The Township of Muskoka Lakes council voted unanimously against a by-law amendment submitted by the J.W. Marriott to allow for staff housing in the Bala Bay Hostel and nearby trailers in a meeting on the morning of Feb. 15.
The application for the by-law amendment stated that the J.W. Marriott planned to “use the existing 36 units located in the Bala Bay Inn/Hostel building as Staff Quarters” and “to establish 29 additional units to be used as Staff Quarters within modular buildings.” The modular buildings refer to trailers that were placed at the hostel well over a year ago without permission from the township. A proposal to allow them was voted down in May 2018, but they have remained there since and the hostel has been used as staff housing despite by-law violations. About 50 to 60 residents and business owners attended the council meeting with 10 parties voicing their desire to see the amendment voted down.
“Locals are definitely very passionate about the issue,” said Muskoka Lakes Mayor Phil Harding. “The reality is that a staff residence on the main streets at sort of the gateway to Bala is not an appropriate place to have staffers.”
The rest of council agreed, voting the by-law amendment down unanimously. However, J.W. Marriott is able to appeal the decision.
“It’s just not a good application to compress [staff into the hostel] and then put trailers in the parking lot,” said township councillor Glenn Zavitz. “This is a tourist town that derives a lot of its income from tourism dollars and cottager dollars and we need to enhance the beauty of the place, not degrade it.”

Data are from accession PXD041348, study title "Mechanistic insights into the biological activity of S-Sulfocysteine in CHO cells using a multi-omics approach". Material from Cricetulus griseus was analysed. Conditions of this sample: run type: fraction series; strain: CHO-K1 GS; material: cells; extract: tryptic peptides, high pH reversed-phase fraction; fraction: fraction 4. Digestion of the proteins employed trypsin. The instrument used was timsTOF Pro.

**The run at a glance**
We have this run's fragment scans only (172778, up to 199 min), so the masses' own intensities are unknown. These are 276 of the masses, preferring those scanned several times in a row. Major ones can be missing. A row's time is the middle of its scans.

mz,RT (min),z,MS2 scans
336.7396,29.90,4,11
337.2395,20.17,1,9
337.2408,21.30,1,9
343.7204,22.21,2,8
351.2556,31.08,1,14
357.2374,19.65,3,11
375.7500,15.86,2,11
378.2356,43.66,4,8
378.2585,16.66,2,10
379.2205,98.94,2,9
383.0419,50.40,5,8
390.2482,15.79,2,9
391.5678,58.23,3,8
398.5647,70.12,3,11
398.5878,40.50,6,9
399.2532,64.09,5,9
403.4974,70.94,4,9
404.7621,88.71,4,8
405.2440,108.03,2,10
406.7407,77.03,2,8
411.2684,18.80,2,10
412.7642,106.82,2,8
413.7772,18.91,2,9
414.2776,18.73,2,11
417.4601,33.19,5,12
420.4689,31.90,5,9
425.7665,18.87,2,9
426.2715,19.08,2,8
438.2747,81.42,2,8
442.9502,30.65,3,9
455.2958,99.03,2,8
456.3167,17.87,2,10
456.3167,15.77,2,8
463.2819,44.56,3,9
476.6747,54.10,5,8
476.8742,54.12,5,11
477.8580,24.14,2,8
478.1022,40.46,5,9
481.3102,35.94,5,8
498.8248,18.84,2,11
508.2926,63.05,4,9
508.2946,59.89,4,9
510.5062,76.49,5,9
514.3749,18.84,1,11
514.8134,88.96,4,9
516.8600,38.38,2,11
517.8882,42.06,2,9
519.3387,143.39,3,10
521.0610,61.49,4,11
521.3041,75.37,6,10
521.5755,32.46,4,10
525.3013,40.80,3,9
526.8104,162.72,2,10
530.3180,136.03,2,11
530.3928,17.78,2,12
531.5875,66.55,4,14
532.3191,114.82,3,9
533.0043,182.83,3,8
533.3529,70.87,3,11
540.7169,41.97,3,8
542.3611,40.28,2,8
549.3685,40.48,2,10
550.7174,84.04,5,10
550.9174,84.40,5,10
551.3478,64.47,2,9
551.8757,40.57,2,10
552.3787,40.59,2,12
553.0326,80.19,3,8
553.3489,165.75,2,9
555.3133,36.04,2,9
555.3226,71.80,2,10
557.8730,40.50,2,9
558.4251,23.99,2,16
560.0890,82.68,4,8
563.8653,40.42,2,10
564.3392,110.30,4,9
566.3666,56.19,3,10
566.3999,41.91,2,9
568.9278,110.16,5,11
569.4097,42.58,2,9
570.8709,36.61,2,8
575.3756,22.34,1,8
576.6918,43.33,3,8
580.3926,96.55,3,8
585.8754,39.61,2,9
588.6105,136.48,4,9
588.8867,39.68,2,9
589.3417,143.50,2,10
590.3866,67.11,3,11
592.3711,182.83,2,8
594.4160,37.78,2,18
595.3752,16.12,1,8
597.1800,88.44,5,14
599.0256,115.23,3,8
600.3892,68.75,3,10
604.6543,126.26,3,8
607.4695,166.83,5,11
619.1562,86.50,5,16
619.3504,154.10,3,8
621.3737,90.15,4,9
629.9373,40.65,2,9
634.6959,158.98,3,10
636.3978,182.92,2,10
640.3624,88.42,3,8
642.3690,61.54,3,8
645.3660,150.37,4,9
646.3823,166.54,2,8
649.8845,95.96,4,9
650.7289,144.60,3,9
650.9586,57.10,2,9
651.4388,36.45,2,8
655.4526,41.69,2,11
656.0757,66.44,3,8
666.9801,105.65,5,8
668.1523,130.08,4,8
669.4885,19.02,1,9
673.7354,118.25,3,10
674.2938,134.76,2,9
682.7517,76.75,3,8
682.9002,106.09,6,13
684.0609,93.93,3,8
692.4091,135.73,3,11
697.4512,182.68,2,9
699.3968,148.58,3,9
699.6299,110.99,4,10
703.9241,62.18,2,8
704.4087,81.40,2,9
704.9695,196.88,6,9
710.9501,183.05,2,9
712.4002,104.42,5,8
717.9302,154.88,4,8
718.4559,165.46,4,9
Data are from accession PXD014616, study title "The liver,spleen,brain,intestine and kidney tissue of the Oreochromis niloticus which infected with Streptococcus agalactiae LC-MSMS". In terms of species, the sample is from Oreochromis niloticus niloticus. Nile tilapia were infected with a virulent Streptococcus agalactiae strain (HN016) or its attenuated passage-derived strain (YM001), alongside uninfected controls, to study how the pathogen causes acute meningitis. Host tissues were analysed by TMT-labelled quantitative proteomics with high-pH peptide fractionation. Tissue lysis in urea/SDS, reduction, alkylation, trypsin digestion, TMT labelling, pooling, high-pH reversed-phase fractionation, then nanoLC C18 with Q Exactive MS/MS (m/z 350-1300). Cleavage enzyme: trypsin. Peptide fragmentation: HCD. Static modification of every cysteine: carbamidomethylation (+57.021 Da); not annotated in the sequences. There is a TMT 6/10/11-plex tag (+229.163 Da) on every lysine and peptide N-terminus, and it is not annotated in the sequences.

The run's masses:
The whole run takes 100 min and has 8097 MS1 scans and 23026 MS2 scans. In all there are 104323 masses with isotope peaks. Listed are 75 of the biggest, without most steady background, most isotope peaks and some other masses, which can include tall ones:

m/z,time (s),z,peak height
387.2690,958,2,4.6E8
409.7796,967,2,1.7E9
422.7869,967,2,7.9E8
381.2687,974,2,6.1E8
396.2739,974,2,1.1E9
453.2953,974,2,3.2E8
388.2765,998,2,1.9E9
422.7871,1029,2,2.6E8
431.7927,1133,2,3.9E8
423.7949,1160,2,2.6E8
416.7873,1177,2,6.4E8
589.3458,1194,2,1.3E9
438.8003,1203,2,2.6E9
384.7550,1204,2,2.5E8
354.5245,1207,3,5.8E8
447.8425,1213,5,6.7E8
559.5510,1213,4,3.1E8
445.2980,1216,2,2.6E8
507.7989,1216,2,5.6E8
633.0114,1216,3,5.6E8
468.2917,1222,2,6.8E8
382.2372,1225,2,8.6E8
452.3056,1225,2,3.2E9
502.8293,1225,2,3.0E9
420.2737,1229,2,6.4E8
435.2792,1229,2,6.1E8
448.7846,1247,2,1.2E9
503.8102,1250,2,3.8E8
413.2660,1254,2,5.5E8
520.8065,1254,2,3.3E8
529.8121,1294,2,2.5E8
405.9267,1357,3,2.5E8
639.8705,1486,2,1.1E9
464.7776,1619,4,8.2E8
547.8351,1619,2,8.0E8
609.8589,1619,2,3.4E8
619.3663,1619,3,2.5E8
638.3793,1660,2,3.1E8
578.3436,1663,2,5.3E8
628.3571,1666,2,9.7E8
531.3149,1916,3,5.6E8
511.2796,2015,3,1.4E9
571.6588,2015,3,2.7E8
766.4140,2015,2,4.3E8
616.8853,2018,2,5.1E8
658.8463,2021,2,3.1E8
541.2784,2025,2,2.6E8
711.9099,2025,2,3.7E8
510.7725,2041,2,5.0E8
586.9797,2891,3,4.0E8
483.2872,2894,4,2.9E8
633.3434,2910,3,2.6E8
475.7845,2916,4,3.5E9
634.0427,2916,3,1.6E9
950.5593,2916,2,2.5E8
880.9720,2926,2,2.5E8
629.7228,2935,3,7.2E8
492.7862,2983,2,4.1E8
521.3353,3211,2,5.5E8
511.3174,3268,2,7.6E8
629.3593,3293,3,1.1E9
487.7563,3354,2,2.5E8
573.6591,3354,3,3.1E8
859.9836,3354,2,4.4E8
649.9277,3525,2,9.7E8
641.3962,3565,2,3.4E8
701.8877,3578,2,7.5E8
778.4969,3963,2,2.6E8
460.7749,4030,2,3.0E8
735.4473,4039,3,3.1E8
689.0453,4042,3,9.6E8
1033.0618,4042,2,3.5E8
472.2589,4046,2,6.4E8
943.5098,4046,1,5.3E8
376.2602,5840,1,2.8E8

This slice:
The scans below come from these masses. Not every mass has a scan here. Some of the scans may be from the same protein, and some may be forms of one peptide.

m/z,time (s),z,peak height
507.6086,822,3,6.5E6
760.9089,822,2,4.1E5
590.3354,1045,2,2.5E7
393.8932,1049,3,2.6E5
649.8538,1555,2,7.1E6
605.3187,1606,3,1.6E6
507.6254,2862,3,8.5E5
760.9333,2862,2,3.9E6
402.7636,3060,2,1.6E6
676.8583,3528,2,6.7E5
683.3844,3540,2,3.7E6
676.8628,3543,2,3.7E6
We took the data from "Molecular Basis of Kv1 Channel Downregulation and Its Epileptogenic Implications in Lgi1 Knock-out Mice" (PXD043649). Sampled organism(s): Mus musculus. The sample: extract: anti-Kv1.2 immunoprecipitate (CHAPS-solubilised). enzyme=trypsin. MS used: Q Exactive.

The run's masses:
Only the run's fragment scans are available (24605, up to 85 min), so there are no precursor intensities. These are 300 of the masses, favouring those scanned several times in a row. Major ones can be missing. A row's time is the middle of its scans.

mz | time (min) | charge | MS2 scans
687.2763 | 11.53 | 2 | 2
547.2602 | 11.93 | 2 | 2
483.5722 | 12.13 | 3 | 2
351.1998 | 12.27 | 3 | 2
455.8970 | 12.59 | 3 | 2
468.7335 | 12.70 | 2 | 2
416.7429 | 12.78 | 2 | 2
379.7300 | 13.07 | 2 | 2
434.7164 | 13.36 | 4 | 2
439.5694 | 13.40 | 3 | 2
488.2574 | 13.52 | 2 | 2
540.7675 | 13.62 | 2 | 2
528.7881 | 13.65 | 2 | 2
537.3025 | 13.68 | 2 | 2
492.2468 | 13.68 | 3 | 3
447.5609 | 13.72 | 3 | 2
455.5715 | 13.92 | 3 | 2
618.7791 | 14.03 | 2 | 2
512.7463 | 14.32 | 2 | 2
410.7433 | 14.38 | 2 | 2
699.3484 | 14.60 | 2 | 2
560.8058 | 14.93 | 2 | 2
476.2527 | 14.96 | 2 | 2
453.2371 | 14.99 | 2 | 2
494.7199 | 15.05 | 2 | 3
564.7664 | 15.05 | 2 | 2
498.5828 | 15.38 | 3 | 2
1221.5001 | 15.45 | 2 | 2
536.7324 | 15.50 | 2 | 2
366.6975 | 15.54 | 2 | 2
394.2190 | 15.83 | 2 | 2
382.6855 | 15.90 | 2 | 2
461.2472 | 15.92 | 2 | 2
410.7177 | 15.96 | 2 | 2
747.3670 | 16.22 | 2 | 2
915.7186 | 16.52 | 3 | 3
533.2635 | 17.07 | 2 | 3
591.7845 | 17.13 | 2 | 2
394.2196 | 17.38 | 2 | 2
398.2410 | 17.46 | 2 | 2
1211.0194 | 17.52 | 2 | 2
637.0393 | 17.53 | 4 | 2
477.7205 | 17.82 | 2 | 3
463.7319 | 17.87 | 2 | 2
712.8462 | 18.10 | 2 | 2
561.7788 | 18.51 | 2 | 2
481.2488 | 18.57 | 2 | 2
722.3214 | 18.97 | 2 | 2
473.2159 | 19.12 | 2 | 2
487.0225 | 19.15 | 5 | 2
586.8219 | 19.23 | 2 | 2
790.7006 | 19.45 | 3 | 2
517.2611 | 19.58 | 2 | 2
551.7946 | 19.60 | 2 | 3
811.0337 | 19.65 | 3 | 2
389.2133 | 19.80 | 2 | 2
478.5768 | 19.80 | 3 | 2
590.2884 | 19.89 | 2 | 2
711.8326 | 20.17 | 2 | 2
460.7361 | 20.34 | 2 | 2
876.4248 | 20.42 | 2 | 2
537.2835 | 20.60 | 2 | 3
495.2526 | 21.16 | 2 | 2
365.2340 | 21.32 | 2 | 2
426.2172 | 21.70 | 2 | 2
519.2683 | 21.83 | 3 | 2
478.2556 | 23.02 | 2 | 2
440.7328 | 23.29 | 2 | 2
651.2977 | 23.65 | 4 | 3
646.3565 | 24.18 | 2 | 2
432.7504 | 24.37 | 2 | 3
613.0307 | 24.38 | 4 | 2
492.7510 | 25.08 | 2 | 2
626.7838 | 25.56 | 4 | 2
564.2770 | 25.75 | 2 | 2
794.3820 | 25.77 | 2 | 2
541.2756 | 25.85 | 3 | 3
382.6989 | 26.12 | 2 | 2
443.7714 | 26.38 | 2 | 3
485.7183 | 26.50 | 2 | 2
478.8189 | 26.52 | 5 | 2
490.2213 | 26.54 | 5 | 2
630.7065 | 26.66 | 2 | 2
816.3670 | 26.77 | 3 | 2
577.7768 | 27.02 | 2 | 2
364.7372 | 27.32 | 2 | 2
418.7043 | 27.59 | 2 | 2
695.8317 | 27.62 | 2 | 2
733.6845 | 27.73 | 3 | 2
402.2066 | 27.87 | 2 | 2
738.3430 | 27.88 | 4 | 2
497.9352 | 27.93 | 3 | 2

Residents who live near the hostel have reported garbage around the area in addition to parties that cause noise and other disturbances.
“Sometimes staff, especially seasonal staff, are not always the most respectful neighbours and it’s difficult when you put them in the downtown core,” Harding said.
However, Harding also added that it’s important for the township to look for ways to solve the problem of staff housing, which impacts many resorts in the area.
“We do need to find some solutions to help the economy, to help our resorts survive because we do need seasonal staff,” said Harding. “It’s not just a Marriott problem.”
As for the remaining trailers, Harding said that the legal action against the J.W. Marriott to remove them was stayed pending the outcome of the zoning by-law application, but moving forward, the township “will be once again looking to enforce the removal of the trailers.”